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India’s largest bank SBI leaked account data on millions of customers (techcrunch.com)
226 points by mandliya 23 days ago | hide | past | web | favorite | 67 comments



This situation is so bad in India, that I can't even begin to summarise it... The biggest culprits are financial institutions themselves - they have such stupid requirements for passwords - need to change it regularly, can only contain @#!, need one caps, one small, one number, can't be the same as last 5 times, can't be shorter than 8 chars, but can't be longer than 15 chars either(!?!), etc - that you are either forced to write it down somewhere, or need to necessarily use a password manager. For the less computer savvy people, the second option is a non-starter, so they resort to the first option. And then, these stupid banks and mutual fund companies actively try to sabotage the working of password managers, and even disabling paste on password fields.

And then, there are incredible incidences like this: I received an SMS from a loyalty program a few weeks back:

Login at www.raymondrewards.com with your mobile no. & password <base-64 encoded string> for program benefits. Update your birthday & get 750 bonus pts in your birthday month.

And I just sank in utter despair.


Cant use password manager either for most of them. example ICICI (one of the biggest private bank) doesnt allow you to paste passwords either. Only way to use password manager is to meddle with view source to allow pasting.


Keepass can auto type and some extensions can prefill without pasting


I don't use the automatic fill option, but LastPass can usually fill on demand even on no-paste sites.

What is the actual logic behind banning pasting, anyway? Is it just anti-scripting? If so, it seems like locking the account after a small number of bad attempts would be enough.


Could probably write a small extension that disables paste blocking


Here's the one I use [1]. My Pakistani bank also does every single thing mentioned lol.

1: https://chrome.google.com/webstore/detail/dont-fuck-with-pas...


Honest question:- Does a typical Indian care about privacy/security?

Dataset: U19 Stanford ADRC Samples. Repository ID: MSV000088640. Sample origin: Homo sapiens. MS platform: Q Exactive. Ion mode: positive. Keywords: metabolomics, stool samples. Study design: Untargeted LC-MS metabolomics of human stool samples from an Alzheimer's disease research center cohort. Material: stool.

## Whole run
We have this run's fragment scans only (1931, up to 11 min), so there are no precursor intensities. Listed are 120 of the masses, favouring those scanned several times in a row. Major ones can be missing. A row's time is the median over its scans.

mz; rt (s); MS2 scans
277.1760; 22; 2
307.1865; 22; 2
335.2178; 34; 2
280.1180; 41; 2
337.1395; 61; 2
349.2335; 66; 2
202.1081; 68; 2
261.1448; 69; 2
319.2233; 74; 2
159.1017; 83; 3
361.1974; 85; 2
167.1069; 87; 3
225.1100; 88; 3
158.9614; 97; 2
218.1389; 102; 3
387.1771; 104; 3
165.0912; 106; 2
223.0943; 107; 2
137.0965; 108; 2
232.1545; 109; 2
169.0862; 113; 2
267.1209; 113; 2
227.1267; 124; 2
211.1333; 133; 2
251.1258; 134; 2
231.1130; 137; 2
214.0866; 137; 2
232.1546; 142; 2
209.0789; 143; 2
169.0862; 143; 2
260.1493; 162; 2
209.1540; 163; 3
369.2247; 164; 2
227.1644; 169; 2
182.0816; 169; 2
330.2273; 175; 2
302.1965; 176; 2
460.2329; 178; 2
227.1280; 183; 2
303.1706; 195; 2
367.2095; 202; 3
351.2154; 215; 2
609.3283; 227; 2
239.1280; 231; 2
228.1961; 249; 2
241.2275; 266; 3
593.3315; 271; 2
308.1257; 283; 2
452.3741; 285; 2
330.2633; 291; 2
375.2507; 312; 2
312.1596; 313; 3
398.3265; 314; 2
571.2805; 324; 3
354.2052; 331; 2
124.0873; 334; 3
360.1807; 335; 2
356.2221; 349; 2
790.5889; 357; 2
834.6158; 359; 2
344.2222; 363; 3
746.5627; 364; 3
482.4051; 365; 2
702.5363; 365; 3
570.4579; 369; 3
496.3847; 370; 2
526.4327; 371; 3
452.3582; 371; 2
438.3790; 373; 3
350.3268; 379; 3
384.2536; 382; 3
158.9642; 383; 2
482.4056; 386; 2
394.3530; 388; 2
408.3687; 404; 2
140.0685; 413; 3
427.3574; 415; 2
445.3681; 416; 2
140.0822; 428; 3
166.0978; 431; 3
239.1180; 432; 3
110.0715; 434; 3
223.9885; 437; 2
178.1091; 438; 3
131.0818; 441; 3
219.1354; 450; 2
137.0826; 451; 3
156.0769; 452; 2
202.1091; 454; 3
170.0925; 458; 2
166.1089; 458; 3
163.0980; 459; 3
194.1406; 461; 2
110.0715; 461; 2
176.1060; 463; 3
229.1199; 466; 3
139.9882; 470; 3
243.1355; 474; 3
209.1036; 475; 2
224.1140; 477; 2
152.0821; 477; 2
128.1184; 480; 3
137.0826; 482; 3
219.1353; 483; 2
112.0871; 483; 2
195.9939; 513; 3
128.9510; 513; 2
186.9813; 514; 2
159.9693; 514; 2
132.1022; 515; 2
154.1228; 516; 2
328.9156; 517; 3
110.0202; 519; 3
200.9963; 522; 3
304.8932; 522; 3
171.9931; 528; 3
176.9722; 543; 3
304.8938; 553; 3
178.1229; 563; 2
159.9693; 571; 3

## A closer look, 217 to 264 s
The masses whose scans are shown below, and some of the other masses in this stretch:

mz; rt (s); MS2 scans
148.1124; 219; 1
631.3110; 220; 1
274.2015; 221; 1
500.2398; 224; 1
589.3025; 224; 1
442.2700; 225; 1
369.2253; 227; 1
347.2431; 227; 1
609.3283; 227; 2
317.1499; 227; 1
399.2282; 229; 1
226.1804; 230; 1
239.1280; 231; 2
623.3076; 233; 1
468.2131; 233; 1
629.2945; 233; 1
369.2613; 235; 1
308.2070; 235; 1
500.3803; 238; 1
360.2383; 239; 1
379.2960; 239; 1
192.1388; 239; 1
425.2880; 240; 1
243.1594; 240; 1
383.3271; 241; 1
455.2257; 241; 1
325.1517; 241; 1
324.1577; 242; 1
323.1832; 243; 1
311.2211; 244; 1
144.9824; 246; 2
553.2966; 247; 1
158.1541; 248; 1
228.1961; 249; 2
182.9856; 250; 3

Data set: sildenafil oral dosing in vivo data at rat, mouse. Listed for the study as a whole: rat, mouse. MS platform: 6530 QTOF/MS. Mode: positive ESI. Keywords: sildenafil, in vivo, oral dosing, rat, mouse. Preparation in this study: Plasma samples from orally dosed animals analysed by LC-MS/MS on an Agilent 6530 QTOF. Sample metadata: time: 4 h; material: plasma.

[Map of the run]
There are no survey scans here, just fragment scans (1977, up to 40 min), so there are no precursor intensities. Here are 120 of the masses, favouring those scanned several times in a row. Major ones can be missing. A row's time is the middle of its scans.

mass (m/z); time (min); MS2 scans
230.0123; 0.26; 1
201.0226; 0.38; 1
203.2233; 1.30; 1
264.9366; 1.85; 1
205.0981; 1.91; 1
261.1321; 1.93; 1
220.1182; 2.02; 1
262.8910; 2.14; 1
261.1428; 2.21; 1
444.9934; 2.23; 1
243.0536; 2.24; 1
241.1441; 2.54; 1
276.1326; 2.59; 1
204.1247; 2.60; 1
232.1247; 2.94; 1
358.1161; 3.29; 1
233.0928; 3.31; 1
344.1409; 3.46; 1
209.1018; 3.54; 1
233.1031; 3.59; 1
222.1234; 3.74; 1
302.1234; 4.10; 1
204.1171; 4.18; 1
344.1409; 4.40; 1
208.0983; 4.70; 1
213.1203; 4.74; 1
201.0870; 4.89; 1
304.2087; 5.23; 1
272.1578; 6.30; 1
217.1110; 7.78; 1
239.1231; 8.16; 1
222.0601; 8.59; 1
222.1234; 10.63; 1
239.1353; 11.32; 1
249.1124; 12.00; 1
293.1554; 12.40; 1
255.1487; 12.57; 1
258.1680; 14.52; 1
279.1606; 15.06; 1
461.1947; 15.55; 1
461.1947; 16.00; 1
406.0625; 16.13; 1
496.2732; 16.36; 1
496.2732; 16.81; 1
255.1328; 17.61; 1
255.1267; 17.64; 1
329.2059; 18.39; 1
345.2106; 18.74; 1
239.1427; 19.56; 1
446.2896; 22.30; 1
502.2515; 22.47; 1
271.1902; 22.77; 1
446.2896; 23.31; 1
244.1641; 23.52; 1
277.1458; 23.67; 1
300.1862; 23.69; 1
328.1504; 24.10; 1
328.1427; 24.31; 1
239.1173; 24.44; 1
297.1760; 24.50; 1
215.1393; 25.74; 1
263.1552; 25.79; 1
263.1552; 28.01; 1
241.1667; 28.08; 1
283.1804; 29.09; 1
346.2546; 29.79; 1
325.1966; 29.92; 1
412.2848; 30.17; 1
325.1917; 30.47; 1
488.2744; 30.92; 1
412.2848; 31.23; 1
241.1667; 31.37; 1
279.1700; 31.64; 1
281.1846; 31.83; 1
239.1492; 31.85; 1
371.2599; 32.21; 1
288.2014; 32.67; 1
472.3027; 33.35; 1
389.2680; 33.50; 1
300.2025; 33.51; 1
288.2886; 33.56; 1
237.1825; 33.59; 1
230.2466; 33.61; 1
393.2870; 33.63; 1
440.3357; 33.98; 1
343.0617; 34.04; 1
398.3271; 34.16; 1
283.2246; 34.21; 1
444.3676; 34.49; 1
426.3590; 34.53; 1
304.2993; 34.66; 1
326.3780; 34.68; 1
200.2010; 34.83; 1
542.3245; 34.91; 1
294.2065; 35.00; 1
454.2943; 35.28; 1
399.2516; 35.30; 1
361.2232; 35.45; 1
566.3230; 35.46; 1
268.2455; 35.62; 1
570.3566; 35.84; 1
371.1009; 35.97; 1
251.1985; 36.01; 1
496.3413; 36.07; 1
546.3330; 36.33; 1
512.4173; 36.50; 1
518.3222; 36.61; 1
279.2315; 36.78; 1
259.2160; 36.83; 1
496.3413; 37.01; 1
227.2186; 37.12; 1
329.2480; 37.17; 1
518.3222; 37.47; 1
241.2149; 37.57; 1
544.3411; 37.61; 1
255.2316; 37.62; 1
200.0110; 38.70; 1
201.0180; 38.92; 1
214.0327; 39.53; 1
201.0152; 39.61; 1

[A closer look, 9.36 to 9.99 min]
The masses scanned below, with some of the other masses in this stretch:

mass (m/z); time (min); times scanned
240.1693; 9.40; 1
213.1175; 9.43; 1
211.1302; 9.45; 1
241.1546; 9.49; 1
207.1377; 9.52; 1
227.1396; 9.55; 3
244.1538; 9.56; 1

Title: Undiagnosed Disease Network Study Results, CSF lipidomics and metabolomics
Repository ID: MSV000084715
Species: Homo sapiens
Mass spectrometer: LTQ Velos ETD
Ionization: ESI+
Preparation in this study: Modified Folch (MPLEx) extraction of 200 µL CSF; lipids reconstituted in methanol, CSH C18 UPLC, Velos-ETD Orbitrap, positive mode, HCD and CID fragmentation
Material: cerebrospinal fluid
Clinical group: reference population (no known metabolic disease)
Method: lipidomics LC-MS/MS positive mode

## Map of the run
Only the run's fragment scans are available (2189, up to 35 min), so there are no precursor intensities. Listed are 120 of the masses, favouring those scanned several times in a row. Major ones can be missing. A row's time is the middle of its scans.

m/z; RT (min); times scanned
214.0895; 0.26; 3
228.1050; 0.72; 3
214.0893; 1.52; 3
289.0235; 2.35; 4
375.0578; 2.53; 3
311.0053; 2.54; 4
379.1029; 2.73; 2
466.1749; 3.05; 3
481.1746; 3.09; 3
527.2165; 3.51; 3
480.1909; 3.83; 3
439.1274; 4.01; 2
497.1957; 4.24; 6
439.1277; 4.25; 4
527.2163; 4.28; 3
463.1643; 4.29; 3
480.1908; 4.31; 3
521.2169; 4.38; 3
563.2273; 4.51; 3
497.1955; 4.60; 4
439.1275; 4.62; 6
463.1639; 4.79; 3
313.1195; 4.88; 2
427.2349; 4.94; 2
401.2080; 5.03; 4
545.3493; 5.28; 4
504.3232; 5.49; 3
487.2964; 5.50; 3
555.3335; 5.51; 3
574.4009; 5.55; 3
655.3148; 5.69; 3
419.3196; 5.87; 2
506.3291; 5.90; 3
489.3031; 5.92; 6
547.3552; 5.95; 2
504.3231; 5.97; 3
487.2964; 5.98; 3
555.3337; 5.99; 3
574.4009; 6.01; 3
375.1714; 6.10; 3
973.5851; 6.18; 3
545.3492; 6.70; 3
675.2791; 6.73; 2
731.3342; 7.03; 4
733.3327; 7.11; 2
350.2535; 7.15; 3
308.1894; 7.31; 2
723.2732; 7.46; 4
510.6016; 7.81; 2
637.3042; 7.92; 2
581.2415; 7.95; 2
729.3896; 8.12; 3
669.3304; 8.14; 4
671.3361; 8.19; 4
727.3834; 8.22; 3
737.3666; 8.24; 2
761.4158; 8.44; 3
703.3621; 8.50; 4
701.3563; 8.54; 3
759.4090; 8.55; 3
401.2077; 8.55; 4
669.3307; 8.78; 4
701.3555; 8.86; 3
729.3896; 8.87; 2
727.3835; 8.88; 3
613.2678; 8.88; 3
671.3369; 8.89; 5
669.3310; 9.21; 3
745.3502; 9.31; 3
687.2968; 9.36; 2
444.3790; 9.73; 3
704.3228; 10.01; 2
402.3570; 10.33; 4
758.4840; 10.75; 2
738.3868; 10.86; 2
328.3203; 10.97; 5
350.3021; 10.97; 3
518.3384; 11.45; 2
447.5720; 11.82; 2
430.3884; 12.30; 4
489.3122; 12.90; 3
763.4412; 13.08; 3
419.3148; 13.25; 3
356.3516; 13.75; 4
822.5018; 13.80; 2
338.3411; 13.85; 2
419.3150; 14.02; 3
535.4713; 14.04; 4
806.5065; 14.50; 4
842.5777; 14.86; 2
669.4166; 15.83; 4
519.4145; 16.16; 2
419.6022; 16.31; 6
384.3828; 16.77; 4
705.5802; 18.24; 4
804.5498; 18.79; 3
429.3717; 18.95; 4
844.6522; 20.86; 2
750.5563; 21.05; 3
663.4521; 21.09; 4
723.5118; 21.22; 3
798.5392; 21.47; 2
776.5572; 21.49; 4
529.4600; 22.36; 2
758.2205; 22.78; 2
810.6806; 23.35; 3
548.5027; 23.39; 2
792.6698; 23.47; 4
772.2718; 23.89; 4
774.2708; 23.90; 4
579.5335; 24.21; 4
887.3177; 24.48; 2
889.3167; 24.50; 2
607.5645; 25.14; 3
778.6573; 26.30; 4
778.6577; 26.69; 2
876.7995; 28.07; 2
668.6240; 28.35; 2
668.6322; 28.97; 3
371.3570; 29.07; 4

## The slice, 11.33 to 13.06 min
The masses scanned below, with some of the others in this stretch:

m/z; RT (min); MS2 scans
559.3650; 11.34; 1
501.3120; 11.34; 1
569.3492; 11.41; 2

When I was their I had my colleagues mention that most of them find any kind of password a burden to use a service that they see usage drop significantly if they enforce strong password requirements. I don’t think that is a reason not to, I am just saying what the reality seems to be. Hopefully it’s just a subset of population and most of them (increasingly) care about security.

Also are privacy/security laws enforced as strongly in India as other parts of the world?


> Honest question:- Does a typical Indian care about privacy/security?

It depends, what you mean by "privacy". A vast majority of Indians grow up in an environment with lack of privacy in personal life. Imagine 3-4 people (or more) in a family growing up in a 2 room accommodation.

Most people I know, have no issues giving away PII: phone numbers, addresses, income-tax identifier, aadhar (social security numbers, for those unaware).

> Also are privacy/security laws enforced as strongly in India as other parts of the world?

Not quite. Law enforcement, and the general public is not really aware of a lot of these laws. Right to privacy being a fundamental right was something that was debated in the courts in 2017.


> A vast majority of Indians grow up in an environment with lack of privacy in personal life. Imagine 3-4 people (or more) in a family growing up in a 2 room accommodation.

That is a good perspective on how your social life in the real world indirectly effects your online world. Thanks for sharing


Yep.

Grew up with 6 people in a 2 bed apartment and our family income put us squarely in the middle class.

My neighbours at one point, had ~8 people in a 1 bedroom. I used to think of myself as the one with the big house.

Privacy was a dream. My parents themselves didn't get privacy, let alone us kids.


How often do you use the airbags, anyway?


From the few I just asked; no.


This is probably why use one-time-password via SMS is so rampant in many many services. This kind of auth has mostly eliminated large scale hacks, however OTP over SMS still won't help targeted hacking. But in general the public at large are rather safe primarily because of this.